Employees are getting increasingly gloomy about the prospects of a pay rise, according to data compiled by Westpac and McDermott Miller.

Westpac chief economist Dominick Stephens said the New Zealand labour market was still seen as tight.

The Westpac McDermott Miller Employment Confidence Index fell by 7.1 points to 114.2 in March following a 6.8 point rise in December.

"Perceptions about job opportunities were down slightly in March, but they are still higher than in any prior period since the 2008 Global Financial Crisis," he said.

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"However, workers are markedly gloomier about pay increases," he said.

The share of workers reporting a rise in their earnings over the last year fell sharply in March, and expectations of a pay rise in the coming year are at a record low.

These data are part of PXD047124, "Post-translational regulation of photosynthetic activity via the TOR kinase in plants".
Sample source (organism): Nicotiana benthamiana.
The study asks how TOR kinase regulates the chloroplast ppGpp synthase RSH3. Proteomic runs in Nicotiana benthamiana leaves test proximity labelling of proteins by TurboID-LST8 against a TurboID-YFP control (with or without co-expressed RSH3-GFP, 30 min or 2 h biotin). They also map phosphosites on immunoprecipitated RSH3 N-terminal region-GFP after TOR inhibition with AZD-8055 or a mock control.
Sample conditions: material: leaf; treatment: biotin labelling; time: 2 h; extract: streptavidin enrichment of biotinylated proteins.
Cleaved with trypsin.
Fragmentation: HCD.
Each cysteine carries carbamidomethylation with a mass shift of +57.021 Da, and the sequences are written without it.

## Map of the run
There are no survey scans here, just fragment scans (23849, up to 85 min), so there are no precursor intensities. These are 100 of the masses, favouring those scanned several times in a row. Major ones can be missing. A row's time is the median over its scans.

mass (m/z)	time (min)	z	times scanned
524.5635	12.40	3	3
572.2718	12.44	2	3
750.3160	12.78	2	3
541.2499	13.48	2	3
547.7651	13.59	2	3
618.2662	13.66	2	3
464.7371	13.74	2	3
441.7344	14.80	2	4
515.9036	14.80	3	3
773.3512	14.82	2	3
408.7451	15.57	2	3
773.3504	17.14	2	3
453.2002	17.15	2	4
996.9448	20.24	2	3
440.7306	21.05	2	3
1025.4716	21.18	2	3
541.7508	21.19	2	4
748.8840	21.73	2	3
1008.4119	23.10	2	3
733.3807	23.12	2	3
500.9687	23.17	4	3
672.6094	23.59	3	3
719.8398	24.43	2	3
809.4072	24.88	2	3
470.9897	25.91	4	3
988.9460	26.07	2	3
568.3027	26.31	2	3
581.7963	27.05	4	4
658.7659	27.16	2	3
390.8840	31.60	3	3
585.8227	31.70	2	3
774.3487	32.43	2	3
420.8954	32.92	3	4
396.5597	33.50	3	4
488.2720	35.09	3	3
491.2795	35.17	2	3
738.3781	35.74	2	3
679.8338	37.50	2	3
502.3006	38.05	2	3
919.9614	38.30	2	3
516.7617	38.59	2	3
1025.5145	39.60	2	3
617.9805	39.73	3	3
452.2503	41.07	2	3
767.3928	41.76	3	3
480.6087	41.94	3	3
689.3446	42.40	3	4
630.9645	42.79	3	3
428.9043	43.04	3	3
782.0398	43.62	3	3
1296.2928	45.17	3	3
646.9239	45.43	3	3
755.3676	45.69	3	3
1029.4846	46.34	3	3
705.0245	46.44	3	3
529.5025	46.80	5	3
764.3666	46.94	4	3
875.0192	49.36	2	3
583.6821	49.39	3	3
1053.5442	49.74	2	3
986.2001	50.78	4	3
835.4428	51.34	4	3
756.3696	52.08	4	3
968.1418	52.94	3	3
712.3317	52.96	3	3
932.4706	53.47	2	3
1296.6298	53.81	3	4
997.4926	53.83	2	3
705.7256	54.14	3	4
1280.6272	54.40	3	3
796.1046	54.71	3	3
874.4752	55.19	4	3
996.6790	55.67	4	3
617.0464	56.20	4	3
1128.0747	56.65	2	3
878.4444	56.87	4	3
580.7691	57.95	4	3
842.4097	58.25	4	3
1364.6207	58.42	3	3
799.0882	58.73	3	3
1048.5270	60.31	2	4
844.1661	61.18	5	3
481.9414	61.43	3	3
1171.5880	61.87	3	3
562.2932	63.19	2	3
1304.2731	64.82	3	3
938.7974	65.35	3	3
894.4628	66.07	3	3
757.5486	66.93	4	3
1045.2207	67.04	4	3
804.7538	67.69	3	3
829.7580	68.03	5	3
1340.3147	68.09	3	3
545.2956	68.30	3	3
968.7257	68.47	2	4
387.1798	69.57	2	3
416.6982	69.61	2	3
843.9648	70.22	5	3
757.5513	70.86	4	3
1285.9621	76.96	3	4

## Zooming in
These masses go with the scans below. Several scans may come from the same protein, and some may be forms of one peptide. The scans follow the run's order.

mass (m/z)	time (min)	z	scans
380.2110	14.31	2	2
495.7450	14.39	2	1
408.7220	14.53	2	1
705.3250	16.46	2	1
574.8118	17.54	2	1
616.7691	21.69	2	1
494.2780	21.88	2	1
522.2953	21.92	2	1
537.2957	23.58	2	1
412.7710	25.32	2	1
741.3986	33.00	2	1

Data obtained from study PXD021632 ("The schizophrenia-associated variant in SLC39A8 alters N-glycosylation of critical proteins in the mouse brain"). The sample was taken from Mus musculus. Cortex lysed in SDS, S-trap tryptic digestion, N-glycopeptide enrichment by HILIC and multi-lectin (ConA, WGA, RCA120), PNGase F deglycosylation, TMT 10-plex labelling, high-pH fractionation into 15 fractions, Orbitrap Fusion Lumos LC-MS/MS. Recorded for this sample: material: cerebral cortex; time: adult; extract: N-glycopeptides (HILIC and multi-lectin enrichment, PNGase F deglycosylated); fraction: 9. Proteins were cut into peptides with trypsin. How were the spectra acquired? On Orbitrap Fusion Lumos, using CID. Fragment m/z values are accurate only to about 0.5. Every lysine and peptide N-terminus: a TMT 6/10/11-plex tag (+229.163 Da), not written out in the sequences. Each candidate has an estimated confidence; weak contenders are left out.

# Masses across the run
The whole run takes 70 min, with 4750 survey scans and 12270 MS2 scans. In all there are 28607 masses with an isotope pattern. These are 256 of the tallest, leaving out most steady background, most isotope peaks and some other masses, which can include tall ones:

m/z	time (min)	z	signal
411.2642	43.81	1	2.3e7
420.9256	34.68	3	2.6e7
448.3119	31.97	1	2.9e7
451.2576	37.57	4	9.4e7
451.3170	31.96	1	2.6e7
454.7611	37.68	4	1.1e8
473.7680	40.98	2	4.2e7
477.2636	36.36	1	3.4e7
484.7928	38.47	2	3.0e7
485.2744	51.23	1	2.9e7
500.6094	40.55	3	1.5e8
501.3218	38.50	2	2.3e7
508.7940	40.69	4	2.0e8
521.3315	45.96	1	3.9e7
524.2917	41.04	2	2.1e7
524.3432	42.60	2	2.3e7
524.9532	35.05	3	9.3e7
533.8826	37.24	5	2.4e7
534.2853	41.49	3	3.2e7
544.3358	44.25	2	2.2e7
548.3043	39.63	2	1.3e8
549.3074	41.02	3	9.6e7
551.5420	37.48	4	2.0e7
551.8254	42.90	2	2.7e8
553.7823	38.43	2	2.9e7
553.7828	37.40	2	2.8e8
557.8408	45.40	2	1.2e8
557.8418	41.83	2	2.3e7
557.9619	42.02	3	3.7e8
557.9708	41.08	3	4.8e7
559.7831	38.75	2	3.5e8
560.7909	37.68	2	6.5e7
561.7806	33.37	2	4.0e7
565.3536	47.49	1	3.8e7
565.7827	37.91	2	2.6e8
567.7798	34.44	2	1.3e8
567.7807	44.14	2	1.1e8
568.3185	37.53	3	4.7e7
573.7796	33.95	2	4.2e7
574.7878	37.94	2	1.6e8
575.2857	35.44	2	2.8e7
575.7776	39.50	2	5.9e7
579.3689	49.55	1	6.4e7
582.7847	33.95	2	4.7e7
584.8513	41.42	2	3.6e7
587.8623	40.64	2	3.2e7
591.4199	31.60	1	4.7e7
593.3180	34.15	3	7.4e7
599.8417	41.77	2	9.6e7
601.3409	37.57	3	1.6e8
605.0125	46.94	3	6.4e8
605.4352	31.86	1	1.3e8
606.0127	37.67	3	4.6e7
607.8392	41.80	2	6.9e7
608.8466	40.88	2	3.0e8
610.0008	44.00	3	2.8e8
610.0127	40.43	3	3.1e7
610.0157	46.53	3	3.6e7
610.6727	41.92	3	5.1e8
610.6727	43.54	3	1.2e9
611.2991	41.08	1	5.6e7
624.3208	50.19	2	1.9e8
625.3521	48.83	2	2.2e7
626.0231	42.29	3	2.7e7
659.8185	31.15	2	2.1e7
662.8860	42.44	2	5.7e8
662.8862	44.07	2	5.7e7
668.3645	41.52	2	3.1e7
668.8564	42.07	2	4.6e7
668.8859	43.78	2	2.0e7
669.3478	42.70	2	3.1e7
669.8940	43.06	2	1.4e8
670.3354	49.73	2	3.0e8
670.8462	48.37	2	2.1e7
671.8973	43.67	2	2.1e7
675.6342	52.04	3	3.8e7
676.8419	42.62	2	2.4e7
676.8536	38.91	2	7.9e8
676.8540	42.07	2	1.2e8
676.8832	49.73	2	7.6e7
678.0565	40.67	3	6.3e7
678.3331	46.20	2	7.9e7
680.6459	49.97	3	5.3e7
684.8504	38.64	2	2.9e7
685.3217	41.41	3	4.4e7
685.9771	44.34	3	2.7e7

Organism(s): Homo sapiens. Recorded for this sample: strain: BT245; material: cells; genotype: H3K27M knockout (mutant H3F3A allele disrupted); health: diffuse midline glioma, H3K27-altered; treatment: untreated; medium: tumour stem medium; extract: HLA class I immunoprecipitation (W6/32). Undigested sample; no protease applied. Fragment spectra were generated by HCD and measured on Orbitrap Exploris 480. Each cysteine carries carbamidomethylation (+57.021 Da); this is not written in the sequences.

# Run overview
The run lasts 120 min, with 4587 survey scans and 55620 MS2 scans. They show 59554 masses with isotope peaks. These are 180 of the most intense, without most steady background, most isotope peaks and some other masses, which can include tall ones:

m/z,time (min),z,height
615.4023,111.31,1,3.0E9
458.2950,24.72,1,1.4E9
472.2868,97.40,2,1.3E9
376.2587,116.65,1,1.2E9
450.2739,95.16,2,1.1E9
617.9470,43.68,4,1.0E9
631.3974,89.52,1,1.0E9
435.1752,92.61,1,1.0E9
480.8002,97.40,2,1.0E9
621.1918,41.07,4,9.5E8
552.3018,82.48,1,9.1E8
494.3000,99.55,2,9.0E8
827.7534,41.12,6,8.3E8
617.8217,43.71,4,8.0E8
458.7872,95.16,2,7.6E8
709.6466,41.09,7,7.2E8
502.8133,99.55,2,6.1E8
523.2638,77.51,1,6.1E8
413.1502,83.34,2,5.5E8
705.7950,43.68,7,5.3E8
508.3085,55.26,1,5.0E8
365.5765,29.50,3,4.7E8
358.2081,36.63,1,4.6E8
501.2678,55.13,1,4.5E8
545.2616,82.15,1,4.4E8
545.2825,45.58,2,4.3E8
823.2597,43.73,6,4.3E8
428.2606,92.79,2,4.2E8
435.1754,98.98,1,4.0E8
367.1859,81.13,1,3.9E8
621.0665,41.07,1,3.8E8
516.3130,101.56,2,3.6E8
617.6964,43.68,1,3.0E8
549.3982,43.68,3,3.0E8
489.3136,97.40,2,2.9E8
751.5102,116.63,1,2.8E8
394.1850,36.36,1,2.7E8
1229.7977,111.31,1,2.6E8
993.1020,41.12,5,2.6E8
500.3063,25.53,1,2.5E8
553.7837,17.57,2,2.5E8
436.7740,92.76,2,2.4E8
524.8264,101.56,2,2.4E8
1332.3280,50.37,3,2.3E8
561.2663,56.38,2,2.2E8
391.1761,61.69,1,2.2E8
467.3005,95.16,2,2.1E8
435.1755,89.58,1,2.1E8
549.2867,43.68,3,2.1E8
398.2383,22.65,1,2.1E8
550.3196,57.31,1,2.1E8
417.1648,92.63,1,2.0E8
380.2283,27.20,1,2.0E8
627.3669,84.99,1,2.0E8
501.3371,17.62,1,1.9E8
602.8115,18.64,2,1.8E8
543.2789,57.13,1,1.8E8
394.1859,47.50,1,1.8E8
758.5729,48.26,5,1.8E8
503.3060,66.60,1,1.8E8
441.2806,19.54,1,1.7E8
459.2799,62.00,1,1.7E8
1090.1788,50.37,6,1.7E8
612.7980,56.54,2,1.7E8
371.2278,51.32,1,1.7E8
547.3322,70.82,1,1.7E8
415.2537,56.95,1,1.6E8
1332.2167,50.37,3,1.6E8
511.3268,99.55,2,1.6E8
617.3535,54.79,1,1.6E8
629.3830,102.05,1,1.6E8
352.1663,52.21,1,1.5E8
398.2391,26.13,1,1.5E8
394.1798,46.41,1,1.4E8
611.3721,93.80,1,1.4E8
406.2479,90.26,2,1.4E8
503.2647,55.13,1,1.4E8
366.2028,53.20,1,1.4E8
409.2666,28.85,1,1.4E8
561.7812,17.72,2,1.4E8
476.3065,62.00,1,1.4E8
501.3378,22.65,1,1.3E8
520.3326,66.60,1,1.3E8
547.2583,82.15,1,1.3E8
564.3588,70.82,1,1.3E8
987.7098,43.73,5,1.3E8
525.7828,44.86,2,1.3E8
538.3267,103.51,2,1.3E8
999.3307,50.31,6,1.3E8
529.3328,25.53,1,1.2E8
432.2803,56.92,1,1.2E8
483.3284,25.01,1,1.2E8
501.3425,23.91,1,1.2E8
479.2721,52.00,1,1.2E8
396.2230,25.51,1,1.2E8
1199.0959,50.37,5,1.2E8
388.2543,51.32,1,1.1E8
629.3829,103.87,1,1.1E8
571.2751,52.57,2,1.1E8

There were two starkly different narratives emerging about wage growth, he said.

"Businesses are increasingly concerned about upward pressure on wages in a tight labour market, but workers are less confident that those wage increases will be forthcoming," he said.

"Which of those narratives prevails will be a key issue for the economy over 2019," he said.

The Reserve Bank, in its review of the official cash rate yesterday, said employment was near its maximum sustainable level.